pible his ideals, consoles him in sorrow, and gives him victory in life and death. The love that never finds an object, the genius that never finds a sphere, and the greatness that never finds a mission suggest a pathos beyond that of martyrdom. But the life that fails to find God through the Lord Jesus Christ is the most terrible experience of all. — o — A False Tongue It is wicked, and foolish to tell a deliberate and thor­ ough-going lie, but in the end it is quite often harmless. It can be exposed at once, and it is never believed. It hits the man against whom it was told and remains on the head of the man who told it. Nothing is so coarse and vulgar as a brazen lie, and no respectable person would condescend to such an act. Half truths are ten times more dangerous than untruths, but they are toler­ ated by a certain kind of conscience. Given a little skill, a little malice, and no scruples, and anything can be done with facts. If you would allow me to select from among the words and actions of the best of men just what I choose, and let me use-what I have selected in any way I please, I could make the man’s character look like that of Judas Iscariot. I could poison the minds of his friends against him, and I could convict him before a jury of hon­ est men. Just a sentence without the whole letter, just a saying without the circumstances, just an action without the reason, just a text without the context, just some ju­ dicious selection and some judicious omission—and out of the man’s innocence I could create the plausible evidence of his wickedness. There is nothing on earth quite so mean or so clever as the evil tongue working deceitfully, decent­ ly, politely. What course a single slander may wreck! And who is safe from the arrows of a tongue set on fire by hell? Neither position nor service nor even character can afford to bid it defiance. Its influence runs through church and state. Life and death are in its power. Jo­ seph is flung into prison on the false charge of an abandoned woman. Paul is followed through all his life by the envenomed accusations of Jewish bigots. We are all in one another’s hands. A congregation’s character hangs on the testimony of their minister, and he in turn must trust to their charity. One merchant may ruin an­ other by a skillful word of depreciation. One man may damage his friend for years by a single sentence. One woman’s tongue may break up the peace of a family. A habitual talebearer and willful slanderer should receive no more mercy at the hands of society than an assassin. Indeed he is worse than a common murderer who only wrongs the body, for this person is apt to break the heart. Blessed and honorable is that person whose tongue is obedient to the. law of Christ, and whose words are as a spring of wholesome water, who never uses scorn except to scourge sin, or satire except to prune folly, who never puts the simple to confusion nor flatters the great, who says no ill of any man except under the last com­ pulsion of truth and justice, who delights to speak well of every man, and who bids the castdown to be of good cheer. __ Tokens of God’s Approval The Bible Institute and the Church of the Open Door have been rejoicing in the great spiritual blessing which has come through the missionary rally, April 5 to 14, 1931. The missionary speakers were: Rev. Roland V. Bing­ ham, Founder and Director of the Sudan Interior Mission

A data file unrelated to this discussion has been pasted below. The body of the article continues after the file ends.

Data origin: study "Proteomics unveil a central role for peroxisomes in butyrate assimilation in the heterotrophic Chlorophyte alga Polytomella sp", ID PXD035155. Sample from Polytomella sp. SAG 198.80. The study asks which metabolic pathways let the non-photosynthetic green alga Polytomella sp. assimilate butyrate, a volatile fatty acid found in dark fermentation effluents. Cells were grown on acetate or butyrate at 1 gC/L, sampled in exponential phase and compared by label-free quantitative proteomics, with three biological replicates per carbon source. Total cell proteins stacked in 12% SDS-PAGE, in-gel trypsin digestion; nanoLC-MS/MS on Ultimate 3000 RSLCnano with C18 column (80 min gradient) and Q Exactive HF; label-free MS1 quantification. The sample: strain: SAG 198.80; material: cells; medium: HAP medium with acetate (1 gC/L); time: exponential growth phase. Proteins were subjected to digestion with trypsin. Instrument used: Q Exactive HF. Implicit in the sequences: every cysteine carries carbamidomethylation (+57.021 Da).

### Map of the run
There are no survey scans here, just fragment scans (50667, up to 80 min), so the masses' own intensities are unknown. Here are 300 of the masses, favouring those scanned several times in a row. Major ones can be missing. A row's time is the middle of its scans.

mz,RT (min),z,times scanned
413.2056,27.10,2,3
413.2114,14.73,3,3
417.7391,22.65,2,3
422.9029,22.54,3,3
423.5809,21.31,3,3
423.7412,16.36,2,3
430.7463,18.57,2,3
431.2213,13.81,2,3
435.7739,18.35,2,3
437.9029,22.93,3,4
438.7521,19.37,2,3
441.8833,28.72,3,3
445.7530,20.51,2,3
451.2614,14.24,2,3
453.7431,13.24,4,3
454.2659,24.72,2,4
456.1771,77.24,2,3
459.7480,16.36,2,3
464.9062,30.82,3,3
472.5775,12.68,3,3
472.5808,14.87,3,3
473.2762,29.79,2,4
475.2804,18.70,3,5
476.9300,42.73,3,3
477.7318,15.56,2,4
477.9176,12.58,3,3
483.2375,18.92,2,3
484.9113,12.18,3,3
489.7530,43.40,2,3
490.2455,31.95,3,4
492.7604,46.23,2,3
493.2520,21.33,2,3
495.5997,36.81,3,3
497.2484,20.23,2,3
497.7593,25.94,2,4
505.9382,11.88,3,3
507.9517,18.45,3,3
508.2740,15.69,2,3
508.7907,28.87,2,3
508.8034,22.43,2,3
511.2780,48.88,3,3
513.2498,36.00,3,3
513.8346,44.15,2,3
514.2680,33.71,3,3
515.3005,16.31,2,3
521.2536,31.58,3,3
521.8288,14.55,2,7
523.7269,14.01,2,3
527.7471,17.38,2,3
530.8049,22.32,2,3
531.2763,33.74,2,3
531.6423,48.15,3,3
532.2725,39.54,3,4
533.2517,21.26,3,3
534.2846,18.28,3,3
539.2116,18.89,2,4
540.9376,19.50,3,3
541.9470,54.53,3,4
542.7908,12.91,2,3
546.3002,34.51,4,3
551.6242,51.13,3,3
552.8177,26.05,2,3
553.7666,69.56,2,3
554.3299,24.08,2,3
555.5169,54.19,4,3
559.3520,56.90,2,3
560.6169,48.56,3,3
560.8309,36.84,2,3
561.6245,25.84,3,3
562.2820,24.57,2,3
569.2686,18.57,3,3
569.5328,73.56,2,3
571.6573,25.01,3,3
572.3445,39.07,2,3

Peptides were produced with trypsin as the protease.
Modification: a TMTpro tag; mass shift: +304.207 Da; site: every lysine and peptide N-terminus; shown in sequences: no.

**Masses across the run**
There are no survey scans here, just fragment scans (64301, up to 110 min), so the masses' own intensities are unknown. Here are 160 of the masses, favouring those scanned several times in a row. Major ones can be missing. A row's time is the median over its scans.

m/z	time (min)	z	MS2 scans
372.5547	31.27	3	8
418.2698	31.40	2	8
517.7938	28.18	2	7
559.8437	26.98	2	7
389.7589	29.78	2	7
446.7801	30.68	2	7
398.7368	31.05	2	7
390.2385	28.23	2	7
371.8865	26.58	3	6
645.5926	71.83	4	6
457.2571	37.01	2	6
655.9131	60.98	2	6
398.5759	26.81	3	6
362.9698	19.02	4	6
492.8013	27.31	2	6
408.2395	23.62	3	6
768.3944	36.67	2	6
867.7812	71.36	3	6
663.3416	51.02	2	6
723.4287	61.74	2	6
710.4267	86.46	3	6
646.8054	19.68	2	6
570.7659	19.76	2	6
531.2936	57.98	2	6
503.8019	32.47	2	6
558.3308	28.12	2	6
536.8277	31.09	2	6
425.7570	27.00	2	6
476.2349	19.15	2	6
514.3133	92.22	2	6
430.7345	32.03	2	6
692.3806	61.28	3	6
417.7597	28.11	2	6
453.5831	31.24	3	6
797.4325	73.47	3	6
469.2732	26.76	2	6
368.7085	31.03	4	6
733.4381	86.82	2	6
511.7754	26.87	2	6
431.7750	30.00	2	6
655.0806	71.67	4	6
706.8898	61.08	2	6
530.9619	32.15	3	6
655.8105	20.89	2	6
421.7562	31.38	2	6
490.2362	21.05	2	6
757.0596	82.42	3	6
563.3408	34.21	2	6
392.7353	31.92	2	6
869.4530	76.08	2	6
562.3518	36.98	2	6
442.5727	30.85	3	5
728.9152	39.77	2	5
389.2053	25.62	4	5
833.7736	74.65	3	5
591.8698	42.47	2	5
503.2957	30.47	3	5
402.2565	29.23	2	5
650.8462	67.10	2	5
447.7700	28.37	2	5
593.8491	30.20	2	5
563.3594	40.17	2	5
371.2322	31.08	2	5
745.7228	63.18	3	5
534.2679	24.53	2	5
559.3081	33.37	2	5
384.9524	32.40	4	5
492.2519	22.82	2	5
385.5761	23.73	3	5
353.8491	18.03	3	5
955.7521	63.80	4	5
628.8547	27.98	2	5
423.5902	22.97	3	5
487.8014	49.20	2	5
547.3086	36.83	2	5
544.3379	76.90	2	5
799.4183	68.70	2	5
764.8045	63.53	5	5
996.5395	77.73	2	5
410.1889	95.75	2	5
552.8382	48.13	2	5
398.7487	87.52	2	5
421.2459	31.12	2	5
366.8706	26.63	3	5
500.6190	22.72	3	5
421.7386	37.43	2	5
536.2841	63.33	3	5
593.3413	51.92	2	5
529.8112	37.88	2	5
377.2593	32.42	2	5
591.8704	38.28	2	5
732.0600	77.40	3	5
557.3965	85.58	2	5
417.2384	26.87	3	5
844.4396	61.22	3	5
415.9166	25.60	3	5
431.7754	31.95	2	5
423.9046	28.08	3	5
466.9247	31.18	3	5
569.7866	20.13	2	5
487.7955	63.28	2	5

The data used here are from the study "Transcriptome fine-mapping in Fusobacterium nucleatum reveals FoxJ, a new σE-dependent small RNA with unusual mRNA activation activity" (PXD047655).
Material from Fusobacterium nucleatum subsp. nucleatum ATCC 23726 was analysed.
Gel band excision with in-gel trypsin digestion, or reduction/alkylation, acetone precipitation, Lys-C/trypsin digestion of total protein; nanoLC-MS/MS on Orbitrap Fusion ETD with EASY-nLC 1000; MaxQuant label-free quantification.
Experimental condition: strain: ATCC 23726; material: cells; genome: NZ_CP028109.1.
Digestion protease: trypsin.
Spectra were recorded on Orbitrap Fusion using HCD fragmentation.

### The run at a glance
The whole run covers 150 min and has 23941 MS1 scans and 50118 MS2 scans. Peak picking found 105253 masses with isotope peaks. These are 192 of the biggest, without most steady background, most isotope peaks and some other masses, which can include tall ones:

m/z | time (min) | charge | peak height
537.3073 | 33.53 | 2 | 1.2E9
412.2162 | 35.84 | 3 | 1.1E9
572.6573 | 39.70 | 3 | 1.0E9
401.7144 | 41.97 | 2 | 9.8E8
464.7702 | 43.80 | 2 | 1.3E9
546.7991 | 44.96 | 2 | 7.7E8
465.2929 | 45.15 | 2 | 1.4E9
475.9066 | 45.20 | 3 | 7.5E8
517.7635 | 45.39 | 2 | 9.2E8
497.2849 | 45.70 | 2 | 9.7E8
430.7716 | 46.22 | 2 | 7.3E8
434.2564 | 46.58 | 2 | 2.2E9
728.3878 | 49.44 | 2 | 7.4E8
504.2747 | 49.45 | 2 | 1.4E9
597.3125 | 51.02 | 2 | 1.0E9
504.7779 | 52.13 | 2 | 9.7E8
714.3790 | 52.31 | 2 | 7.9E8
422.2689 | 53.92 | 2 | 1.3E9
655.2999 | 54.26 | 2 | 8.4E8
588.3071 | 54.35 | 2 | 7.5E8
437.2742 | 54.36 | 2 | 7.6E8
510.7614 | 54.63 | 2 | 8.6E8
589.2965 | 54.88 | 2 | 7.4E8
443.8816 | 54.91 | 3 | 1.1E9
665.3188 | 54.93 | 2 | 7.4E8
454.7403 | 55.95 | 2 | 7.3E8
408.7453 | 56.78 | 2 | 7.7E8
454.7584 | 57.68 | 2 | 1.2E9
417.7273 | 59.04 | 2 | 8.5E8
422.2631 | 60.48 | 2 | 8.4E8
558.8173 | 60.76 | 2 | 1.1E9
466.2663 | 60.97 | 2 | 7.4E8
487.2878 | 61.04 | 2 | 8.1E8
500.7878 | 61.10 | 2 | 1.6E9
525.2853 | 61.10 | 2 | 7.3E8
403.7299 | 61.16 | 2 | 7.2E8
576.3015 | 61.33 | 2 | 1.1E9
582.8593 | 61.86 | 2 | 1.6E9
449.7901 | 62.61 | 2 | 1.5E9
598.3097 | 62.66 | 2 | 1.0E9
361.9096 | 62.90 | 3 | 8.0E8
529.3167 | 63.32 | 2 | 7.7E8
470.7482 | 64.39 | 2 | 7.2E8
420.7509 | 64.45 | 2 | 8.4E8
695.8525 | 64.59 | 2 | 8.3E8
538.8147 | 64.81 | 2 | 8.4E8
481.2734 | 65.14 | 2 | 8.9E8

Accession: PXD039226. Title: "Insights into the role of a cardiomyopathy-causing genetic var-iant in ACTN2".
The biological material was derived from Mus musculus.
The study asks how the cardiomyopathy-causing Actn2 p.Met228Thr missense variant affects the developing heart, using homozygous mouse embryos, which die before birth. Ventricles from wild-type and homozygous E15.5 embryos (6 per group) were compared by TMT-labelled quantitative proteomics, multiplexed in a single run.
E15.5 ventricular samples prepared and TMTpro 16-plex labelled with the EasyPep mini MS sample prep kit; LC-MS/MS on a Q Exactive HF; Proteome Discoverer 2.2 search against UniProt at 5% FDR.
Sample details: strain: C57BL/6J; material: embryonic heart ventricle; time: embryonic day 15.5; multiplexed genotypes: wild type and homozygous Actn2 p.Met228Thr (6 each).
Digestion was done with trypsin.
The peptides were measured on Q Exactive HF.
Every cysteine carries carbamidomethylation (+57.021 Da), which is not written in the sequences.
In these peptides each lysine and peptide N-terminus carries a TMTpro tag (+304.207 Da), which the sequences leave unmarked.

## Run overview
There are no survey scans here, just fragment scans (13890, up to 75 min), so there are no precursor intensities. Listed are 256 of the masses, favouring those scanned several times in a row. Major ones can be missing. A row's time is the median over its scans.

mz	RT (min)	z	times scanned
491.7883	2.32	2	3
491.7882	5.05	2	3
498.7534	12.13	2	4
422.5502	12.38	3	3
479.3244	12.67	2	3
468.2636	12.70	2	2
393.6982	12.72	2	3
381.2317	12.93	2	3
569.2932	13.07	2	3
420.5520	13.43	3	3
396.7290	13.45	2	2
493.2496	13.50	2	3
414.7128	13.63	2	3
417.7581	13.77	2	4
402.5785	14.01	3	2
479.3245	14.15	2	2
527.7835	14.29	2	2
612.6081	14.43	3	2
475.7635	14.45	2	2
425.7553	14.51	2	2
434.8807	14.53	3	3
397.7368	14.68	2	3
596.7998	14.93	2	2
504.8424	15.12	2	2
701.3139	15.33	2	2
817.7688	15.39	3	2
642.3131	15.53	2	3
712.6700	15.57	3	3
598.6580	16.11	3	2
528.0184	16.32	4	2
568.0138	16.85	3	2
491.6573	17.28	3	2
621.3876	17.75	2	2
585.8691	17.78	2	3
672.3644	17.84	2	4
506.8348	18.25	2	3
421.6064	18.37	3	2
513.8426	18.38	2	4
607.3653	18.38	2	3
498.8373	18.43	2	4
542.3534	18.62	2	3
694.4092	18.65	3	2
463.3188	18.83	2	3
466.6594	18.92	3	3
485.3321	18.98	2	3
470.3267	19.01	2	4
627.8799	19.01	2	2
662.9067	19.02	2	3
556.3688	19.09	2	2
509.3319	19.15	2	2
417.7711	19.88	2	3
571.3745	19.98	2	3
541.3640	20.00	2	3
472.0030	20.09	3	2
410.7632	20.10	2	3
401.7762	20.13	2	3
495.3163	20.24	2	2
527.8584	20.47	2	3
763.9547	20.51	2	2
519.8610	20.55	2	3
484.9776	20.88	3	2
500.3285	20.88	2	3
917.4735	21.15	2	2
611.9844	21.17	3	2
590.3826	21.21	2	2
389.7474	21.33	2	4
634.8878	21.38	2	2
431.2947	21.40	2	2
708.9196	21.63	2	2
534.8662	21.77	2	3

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Heaped Treasure James 5 :l-8

Lovers of Pleasure 2 Timothy 3:1-5

ENS of thousands are in the “bread lines” of the United States, yet the Treasury Depart­ ment reports that plutocrats increase. In spite of the stock market crash in 1929, 504 persons in the United States reported incomes that year in excess of $1,000,000. Thirty-six persons re­ ported incomes in excess of *$5,000,000. Weigh those fig­ ures—five thousand thousands of dollars! In one year, an income almost equal to one thousand dollars for every year of time since the creation of Adam! Streams of liquid gold pour—into the pockets of a favored few. The financial depression that seems to have come upon the multitudes may not be worrying the favored few. But if they only knew the sure word of prophecy, perhaps depression might come to them because of gain, and not because of the lack of it. A hungry multitude is likely to become a hungry mob. Russia should be a solemn warning. But, here is,another warning, still more solemn: “Go to now, ye rich men, weep and howl for your miseries that shall come upon you . . . Ye have heaped treasure together for the last days. . . . Ye have nourished your hearts, as in a day of slaughter . . . Be patient there­ fore, brethren, unto the coming of the Lord . . . Be ye also patient; stablish your hearts: for the coming of the Lord draweth nigh” (Jas. 5:1, 5, 7). Vast accumulations of wealth among the few, and “bread lines” for the many! Such is the history of the close of every great empire of earth. Once again, man’s empire decays. Thank God, the empire of Jesus Christ draweth nigh. Rusting Riches James 5 :l-8 HP HERE are more than three billions of dollars in the savings depositories west of the Rocky Mountains. In the state of New York alone, 4,732 millions of dollars lie covered with dust, so we are told by The Business Week ; Twenty-eight billions—not millions, but billions— lie rusting in the nation as a whole. This world never has seen a larger heap of accumulated wealth than now lies unemployed in the vaults of “Uncle Sam.” America’s problem, after all, is not the unemployment of men but the unemployment of money. Employed money means employed men. But, what does it all portend? The Word of God gives wisdom: “Come now, ye rich, weep and howl for your miseries that are coming upon you. Your riches are corrupted, and your garments are moth-eaten. [Only unemployed garments are moth-eaten.] Your gold and your silver are rusted; and their rust shall he for a testimony against you, and shall eat your flesh as fire. Ye have laid up your treasure in the last days . . . The coming of the Lord is at hand” (Jas. 5:1-3, 8, R. V.).